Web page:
It’s a trick question. While there are never too many channels, there can certainly be too few. It’s simple–members and providers want and need to interact with their payers conveniently and on-demand. Providing them with multiple access points to do so effectively opens the digital front door.
If it takes too much effort for a user to open the digital front door, they won’t. Instead, they’ll avoid seeking necessary information, resources, and services. They’ll call the payer’s contact center, or, as the healthcare industry shifts to an increasingly virtual landscape, they’ll find a payer who offers a more updated experience. (Need a refresher on what the digital front door is and what it means to payers? Start here.)
Fragmented user experiences result in reduced engagement, poor clinical outcomes, and decreased revenue. But, when payers provide an open digital front door, members and providers come to trust them not only as a helpful resource for plan management information but to guide them throughout the healthcare journey, from cost transparency to care collaboration and everything in between.
Here are some of the channels payers can use to open the digital front door. For each channel, we’ve noted if it’s primarily going to be used by members, providers, or both. Ultimately, an omnichannel approach with a single sign-on authentication process provides the most unified experience for both members and providers.
Engagement portals are the core of most payer’s engagement strategies, and for many users, this is their tried and true digital front door. The best way to ensure that it’s functioning is to ensure that the user experience is aesthetically pleasing and straightforward to navigate while providing single sign-on authentication and automatically adjusting the experience across user devices.
If not all, most members have smartphones, and whichever channel they use to interact with payers likely originates from these devices. Native mobile apps are the most direct channel, providing convenient facial recognition and fingerprint authentication, simplifying navigation of resources, information, and services, and encouraging engagement via push notifications.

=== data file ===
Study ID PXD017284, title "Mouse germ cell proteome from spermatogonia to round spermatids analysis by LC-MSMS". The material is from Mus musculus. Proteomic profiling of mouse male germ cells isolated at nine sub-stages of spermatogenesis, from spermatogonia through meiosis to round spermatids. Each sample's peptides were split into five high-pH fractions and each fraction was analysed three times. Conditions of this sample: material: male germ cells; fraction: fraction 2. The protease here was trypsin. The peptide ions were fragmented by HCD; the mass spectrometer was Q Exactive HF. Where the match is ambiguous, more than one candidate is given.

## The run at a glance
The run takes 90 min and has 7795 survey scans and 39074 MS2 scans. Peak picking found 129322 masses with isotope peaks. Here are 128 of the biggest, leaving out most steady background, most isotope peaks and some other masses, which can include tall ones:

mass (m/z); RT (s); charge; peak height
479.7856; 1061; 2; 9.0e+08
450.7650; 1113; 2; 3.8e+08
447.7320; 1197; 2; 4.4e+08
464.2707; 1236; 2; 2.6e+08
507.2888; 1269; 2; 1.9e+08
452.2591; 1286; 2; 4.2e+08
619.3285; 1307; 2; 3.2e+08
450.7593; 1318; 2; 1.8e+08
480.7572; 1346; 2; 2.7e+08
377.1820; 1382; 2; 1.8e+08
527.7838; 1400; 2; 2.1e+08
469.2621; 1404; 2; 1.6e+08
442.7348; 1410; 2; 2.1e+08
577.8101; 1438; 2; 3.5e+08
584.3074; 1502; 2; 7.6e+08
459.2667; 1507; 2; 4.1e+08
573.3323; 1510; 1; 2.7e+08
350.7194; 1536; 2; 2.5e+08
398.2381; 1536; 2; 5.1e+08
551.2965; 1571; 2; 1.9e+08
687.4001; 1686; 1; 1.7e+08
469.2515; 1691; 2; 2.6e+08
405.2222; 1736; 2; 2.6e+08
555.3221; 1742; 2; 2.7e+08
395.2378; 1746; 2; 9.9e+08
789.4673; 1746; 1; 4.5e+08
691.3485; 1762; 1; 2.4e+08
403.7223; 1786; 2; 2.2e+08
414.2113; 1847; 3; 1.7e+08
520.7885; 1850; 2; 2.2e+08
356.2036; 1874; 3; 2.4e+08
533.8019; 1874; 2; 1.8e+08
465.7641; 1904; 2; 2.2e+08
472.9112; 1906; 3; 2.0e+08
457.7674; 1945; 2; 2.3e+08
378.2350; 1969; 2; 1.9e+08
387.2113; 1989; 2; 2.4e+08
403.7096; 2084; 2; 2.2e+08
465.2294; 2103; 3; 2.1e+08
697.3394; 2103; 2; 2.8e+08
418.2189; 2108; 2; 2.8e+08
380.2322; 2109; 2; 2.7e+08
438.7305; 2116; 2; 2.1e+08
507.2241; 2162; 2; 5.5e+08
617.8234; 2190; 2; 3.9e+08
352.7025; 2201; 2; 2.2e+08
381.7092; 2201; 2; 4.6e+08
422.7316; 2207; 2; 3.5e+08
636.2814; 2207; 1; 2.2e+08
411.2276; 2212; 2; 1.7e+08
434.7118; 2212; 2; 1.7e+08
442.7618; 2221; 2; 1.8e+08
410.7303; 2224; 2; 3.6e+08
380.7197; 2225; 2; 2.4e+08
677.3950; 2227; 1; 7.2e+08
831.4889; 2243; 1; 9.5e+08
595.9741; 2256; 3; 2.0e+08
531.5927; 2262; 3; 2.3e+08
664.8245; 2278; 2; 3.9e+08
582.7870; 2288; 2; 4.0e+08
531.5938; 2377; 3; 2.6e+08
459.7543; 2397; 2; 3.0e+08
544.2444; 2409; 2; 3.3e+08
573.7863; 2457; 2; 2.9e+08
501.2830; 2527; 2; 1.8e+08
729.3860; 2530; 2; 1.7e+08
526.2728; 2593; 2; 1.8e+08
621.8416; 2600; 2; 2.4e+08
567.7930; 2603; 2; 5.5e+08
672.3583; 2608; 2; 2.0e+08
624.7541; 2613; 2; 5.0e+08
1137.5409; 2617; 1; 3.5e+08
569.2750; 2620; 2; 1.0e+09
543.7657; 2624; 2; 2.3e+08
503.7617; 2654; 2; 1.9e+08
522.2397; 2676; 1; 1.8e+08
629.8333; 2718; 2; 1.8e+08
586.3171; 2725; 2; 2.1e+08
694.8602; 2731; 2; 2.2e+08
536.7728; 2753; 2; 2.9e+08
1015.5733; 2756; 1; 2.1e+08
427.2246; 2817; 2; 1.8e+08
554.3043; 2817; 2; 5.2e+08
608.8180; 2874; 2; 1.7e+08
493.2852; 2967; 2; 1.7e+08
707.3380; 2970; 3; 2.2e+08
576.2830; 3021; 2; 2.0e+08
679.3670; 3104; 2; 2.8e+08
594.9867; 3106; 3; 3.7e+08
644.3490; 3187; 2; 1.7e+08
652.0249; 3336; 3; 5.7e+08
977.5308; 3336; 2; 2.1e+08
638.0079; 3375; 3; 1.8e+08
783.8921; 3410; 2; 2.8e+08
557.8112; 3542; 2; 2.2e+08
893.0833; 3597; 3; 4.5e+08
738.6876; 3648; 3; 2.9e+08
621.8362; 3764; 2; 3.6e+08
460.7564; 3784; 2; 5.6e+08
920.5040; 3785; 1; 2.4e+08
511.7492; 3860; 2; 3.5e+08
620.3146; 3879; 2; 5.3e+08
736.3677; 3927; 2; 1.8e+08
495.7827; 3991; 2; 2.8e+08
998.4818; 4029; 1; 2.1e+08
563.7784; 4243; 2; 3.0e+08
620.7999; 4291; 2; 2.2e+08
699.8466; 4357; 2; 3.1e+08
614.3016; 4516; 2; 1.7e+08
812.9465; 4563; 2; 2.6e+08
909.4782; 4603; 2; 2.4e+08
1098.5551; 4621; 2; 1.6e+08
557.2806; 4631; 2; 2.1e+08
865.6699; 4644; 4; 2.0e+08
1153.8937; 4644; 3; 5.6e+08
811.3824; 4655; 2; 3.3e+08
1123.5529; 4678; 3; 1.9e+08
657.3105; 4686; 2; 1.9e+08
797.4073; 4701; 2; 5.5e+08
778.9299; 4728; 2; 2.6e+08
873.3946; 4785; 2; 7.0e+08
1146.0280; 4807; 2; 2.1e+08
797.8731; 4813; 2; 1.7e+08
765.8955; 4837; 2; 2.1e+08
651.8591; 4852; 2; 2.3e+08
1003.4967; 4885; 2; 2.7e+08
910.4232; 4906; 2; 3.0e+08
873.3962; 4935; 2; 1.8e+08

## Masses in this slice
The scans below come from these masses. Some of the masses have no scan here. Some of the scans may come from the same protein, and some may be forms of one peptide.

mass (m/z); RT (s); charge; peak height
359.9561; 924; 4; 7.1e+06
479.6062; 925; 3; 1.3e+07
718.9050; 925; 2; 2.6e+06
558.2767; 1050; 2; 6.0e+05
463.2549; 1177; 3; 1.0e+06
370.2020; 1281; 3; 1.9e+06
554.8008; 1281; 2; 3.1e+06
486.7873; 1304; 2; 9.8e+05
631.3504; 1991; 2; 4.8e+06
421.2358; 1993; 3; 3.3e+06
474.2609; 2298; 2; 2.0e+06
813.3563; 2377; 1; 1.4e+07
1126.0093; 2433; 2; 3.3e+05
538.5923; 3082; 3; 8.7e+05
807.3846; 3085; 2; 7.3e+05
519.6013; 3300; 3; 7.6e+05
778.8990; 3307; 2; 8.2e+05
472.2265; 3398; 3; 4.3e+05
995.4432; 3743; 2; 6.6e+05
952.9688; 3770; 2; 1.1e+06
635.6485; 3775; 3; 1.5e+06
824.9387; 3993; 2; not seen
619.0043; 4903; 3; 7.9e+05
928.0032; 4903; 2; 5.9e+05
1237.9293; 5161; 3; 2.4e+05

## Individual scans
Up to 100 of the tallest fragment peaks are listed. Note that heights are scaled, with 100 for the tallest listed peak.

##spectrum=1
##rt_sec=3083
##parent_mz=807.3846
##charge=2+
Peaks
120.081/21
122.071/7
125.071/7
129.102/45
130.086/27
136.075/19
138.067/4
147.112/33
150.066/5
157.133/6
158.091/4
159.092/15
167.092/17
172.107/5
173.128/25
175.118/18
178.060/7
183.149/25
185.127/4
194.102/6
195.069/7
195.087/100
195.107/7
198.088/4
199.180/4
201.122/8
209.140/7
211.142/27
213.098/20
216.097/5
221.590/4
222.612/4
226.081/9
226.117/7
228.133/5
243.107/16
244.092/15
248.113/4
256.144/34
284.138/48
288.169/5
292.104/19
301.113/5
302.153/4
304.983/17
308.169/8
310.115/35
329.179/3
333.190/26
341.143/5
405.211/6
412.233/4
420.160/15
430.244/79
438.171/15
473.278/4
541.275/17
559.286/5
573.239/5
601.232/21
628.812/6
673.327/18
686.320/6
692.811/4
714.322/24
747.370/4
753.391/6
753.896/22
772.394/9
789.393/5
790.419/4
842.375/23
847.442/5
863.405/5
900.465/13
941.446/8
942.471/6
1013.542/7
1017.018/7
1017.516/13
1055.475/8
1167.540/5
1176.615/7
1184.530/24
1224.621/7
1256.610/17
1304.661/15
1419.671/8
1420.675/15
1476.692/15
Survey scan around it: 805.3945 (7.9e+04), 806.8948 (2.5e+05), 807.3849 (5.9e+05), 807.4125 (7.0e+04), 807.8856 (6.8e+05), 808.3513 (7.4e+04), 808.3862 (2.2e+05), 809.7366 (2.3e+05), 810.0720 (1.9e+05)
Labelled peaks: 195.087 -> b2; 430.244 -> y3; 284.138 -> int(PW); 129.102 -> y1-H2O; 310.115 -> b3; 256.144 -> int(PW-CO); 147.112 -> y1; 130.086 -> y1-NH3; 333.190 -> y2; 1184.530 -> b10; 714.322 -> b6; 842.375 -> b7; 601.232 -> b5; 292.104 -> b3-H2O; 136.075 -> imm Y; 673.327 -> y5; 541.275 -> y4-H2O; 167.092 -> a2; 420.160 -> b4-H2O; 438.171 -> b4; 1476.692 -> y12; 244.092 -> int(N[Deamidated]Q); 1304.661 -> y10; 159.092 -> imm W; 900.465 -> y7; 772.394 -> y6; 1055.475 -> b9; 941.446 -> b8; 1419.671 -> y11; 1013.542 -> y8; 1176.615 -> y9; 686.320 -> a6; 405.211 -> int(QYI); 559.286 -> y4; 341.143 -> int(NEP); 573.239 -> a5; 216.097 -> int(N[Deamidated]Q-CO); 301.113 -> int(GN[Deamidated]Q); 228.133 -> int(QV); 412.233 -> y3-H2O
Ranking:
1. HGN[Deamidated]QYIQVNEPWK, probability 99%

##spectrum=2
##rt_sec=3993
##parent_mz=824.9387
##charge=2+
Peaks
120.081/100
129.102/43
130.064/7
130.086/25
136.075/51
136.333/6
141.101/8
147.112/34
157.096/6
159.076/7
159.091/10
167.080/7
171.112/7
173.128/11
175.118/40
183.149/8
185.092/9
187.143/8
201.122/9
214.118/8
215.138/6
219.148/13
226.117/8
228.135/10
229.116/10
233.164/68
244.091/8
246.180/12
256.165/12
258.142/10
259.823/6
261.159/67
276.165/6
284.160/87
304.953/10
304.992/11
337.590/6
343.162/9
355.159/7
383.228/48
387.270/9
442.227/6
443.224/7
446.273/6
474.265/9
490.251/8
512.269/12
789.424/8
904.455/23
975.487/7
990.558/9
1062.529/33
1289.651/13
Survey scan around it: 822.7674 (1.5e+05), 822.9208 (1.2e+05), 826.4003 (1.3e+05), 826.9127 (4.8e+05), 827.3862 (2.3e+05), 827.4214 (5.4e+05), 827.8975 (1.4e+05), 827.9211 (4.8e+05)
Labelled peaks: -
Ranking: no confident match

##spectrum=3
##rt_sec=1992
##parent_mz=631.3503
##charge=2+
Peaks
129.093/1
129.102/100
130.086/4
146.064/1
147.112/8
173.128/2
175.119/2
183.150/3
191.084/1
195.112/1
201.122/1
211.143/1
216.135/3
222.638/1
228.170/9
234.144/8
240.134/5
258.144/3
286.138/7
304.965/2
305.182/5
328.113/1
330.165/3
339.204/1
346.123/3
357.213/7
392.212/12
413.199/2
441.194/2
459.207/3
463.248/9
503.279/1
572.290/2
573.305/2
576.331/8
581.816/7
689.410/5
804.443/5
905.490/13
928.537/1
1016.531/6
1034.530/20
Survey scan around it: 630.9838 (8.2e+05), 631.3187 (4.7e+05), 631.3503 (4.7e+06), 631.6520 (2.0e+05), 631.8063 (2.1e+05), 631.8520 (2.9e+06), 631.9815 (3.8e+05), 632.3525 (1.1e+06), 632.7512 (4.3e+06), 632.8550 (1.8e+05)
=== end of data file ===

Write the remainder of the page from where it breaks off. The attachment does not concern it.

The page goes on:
Chatbots, or virtual assistants, take the effort out of member and provider interactions. Instead of asking them to find information independently, they can ask questions and receive answers or get directions to a relevant resource. And because these interactions are automated, they can occur anytime, anywhere.
Offering the verbal equivalent of chat, IVR Voice Assistants engage in conversational interactions with members and providers 24/7. Like with chat, they need only ask to be given a direct answer or guided to the resource they seek.
Text solutions have the power to take the digital front door directly to members. Instead of waiting for them to knock on that door, it ushers them right through it by sending messages to their phone, encouraging them to engage in wellness behaviors, and close gaps in care.
Omnichannel Engagement Platform
The best strategy offers all of these channels through an omnichannel engagement platform that is scalable and adaptable as additional channels become available.
Focusing on a comprehensive platform also allows payers to think about the experience behind the digital front door because no matter how well the channel strategy works if they don’t find what they need once they enter, members and providers won’t be back.
In the increasingly digital healthcare ecosystem, payers who adopt the digital front door early will have a competitive advantage. A unified digital engagement platform attracts and retains users, provides necessary integrations, and delivers results to payers.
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